Electric Cars Get An Extension On Aloha Spirit

If anywhere in the world seems custom-made for electric vehicles, that place would be Hawaii for the simple reason that it just isn’t that big. The Big Island is by far the largest of the Hawaiian chain and at its widest point, it’s only 93 miles across. On Oahu, the greatest distance across the island is just 44 miles and driving around the whole thing is about 112 miles. What this all means is that just about anywhere you’d like to go in Hawaii is within range of an electric car. Since the islands are so small, it also stands to reason that charging station coverage could be quite good.

Honolulu is also a very congested city, with the worst commuter time in the U.S., with the exception of Los Angeles. Drivers of electric cars get a bit of relief from that congestion because they get to enjoy commuter lanes no matter how many people are in the car. And, as an added bonus, Hawaiian Electric Company offers Electric Vehicle Pilot Rates for both residential and commercial customers and considering the gasoline prices in Hawaii, that’s a very good deal.


image via Nissan

So could it get any better for EV drivers in Hawaii? Well, believe it or not, it just did. The state just extended its EV Ready Rebate Program, bolstering the program with an additional $150,000. They’ve also extended the deadline for rebates on new electric or plug-in hybrid electric vehicles to March 31.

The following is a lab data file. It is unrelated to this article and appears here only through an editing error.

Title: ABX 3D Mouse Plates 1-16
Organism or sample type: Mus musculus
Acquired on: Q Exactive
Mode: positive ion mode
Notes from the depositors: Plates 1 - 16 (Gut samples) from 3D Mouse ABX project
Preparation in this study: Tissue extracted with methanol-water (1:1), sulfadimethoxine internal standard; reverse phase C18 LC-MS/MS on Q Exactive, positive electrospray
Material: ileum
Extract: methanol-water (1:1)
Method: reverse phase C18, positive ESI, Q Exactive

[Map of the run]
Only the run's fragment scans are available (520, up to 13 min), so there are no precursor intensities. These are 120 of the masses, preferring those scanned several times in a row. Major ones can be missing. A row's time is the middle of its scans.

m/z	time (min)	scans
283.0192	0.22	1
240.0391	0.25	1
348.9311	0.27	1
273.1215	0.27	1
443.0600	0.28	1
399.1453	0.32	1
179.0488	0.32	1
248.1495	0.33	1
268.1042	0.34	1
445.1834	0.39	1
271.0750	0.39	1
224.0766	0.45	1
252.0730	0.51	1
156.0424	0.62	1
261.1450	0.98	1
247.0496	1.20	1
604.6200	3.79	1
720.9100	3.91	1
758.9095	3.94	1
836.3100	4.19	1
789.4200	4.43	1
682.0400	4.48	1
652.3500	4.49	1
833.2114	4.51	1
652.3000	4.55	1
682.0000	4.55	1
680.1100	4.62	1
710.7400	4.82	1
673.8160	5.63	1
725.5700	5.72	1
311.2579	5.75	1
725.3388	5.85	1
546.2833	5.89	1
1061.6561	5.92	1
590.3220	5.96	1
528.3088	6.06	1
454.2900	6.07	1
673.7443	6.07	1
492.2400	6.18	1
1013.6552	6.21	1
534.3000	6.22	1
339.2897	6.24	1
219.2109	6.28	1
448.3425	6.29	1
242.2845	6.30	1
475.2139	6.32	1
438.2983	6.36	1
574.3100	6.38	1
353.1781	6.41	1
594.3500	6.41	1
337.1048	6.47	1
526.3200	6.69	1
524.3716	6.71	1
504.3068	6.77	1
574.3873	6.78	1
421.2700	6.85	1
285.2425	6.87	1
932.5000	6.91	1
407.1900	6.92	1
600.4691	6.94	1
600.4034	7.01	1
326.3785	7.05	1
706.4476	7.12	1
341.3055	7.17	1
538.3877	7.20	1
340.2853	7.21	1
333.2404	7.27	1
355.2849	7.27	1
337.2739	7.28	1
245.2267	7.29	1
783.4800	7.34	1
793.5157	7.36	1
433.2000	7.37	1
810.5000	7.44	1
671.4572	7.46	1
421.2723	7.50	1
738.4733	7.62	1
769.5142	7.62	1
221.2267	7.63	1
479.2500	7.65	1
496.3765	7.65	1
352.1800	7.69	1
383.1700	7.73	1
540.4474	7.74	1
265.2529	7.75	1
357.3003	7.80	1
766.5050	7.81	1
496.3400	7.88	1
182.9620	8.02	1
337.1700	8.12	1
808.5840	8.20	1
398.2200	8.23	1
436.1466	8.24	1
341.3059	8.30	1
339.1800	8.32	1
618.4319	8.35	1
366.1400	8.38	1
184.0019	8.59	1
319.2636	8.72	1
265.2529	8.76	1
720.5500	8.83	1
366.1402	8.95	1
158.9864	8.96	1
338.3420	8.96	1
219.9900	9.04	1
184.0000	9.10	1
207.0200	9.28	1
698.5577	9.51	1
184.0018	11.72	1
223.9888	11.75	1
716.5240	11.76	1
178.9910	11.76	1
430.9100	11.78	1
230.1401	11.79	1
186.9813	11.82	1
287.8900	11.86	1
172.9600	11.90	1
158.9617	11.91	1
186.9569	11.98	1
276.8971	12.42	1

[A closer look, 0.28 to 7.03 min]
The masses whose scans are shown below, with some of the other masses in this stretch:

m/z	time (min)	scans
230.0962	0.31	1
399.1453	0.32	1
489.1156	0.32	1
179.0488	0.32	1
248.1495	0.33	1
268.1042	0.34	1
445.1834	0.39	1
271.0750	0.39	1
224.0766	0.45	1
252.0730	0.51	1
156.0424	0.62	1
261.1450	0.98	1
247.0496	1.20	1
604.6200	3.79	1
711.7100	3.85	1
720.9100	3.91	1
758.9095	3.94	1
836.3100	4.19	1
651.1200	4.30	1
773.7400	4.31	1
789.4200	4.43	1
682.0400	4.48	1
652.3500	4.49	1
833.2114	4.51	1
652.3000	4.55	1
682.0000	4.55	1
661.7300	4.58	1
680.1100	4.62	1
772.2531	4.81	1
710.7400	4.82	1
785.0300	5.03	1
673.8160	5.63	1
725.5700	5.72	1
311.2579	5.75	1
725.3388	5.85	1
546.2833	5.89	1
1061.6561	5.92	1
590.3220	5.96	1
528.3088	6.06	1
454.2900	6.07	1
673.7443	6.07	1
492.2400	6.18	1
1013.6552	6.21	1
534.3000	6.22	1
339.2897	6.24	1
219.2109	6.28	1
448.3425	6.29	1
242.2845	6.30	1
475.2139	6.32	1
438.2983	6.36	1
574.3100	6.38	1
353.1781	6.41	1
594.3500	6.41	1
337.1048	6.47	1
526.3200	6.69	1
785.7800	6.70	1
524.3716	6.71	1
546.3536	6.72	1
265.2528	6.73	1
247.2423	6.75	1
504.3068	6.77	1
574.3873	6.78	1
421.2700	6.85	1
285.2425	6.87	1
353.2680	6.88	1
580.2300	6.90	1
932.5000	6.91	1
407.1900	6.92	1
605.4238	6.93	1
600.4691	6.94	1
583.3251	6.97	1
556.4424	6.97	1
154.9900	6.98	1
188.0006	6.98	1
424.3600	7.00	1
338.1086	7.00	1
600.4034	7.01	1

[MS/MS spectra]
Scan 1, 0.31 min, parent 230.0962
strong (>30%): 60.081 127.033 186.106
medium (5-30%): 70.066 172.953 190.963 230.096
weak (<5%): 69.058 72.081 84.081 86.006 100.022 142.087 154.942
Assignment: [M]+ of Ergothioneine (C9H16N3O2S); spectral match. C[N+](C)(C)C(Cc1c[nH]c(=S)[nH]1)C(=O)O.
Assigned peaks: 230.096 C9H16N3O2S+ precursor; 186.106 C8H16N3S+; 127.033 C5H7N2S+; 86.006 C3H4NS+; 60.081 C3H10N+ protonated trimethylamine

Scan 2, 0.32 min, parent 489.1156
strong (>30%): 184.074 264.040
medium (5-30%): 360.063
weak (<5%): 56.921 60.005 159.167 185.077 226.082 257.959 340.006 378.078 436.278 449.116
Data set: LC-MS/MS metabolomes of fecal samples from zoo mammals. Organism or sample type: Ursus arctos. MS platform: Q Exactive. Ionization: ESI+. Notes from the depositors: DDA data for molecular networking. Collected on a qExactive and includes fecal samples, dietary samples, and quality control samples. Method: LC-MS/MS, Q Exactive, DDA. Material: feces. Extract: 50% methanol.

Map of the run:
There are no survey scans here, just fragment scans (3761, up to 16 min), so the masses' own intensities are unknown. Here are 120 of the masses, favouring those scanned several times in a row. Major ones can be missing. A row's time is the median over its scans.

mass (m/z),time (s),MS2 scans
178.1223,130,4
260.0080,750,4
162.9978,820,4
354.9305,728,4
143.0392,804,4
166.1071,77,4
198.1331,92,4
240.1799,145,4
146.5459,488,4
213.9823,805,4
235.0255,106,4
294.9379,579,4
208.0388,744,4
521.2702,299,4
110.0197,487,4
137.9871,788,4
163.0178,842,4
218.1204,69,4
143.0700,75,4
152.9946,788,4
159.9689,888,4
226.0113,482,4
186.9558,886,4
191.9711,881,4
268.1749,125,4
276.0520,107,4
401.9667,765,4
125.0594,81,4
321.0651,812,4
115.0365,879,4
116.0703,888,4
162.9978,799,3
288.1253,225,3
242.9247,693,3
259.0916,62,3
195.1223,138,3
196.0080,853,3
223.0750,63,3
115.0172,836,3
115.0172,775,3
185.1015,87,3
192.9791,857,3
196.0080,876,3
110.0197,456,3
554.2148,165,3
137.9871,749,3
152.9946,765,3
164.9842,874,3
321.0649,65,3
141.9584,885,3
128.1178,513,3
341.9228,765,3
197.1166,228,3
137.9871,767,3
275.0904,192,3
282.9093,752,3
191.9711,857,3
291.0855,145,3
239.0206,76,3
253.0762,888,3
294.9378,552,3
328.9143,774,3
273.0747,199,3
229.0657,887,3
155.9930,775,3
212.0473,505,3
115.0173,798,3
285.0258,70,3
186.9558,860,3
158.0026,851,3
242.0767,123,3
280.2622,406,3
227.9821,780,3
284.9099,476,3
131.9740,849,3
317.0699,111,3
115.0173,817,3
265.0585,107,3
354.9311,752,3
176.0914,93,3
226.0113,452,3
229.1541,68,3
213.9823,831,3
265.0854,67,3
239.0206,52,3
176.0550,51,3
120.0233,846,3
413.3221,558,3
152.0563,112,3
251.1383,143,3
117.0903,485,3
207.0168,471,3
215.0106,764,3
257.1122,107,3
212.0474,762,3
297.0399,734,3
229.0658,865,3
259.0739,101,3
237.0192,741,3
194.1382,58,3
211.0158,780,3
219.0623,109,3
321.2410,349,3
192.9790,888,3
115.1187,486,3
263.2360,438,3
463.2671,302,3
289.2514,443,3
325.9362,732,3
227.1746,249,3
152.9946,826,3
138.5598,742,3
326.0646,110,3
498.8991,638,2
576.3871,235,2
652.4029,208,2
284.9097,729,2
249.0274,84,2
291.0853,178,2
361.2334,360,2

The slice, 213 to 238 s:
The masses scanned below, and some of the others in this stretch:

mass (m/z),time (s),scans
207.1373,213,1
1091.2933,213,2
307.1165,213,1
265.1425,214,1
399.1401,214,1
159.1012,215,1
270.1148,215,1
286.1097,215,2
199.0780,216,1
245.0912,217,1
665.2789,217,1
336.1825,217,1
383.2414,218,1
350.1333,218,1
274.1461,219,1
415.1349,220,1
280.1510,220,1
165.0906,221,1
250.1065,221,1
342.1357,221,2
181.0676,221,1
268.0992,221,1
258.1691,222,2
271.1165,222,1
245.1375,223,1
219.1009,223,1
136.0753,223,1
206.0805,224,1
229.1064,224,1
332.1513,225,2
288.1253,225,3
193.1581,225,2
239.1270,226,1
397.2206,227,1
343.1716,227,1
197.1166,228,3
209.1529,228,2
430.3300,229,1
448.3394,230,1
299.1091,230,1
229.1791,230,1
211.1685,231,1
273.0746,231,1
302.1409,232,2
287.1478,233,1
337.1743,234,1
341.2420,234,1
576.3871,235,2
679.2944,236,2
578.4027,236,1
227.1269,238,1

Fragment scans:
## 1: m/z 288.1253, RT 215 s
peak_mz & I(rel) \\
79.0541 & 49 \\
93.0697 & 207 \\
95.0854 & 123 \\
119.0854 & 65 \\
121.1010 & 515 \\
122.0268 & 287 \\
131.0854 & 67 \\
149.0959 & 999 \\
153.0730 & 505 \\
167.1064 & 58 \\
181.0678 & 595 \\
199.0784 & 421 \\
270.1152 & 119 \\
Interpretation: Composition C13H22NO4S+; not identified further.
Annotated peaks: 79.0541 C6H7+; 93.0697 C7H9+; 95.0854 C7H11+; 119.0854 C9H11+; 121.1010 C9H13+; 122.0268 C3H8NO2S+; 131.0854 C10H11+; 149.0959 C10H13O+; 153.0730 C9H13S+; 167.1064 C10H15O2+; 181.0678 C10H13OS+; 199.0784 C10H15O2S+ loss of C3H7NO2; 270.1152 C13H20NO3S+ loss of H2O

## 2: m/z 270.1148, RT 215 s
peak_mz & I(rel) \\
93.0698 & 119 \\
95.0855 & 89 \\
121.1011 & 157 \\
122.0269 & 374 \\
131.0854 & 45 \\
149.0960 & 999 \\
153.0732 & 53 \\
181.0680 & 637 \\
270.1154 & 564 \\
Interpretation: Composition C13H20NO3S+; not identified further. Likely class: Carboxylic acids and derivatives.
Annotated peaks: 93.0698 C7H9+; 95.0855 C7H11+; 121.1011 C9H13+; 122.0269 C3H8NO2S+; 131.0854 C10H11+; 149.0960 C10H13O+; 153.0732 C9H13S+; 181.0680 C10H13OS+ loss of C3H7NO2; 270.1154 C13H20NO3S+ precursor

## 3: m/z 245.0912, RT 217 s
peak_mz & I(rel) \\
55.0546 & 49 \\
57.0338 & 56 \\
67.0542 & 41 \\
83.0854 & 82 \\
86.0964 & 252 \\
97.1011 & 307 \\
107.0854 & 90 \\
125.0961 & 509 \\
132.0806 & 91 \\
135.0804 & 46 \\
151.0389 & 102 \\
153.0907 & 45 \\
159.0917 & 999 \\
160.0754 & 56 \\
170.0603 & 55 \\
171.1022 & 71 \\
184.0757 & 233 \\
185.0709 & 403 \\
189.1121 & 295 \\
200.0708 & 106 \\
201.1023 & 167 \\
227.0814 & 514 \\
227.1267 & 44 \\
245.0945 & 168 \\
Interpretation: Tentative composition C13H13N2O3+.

That’s not much time, but it’s well worth it as Hawaii’s rebate program is quite generous. Hawaii’s residents can apply for state rebates of up to $4,500 on purchases of electric vehicles and up to $500 for electric vehicle chargers through the program. In addition to the state EV rebates, federal tax incentives of up to $7,500 are also available for highway-capable vehicles. This allows for the potential of up to $12,500 in rebates and tax credits for an individual.

Early evidence suggests the program may be working. Hawaii has the largest number of reservations per capita in the country for the Nissan Leaf.

Hawaii’s EV Ready Program is funded by federal stimulus funds. By April, approximately 210 charging stations, at roughly 140 sites across all of the state’s counties, will be installed as part of the program. Some chargers will have the capacity to charge more than one vehicle at a time.

Steve Duda lives in West Seattle, WA with three dogs and a lot of outdoor gear. A part-time fly fishing fishing guide and full-time writer, Steve’s work has appeared in Rolling Stone, Seattle Weekly, American Angler, Fly Fish Journal, The Drake, Democracy Now! and many others.

1 Comment

  • Reply February 8, 2012


    Hawaii is a beautiful state, easily the most beautiful of all 50. You have abundant sunshine and strong prevailing winds, both of which can be used to generate clean, renewable electricity. You also import 100% of the oil you use, the single biggest source of your pollution. Transitioning from that filthy, expensive oil to clean, renewable electricity makes imminent sense. Instead of shipping in tankers of oil and shipping out boatloads of cash, keep your money local by hiring residents to install solar panels and erect windmills, then drive your cars on that clean energy.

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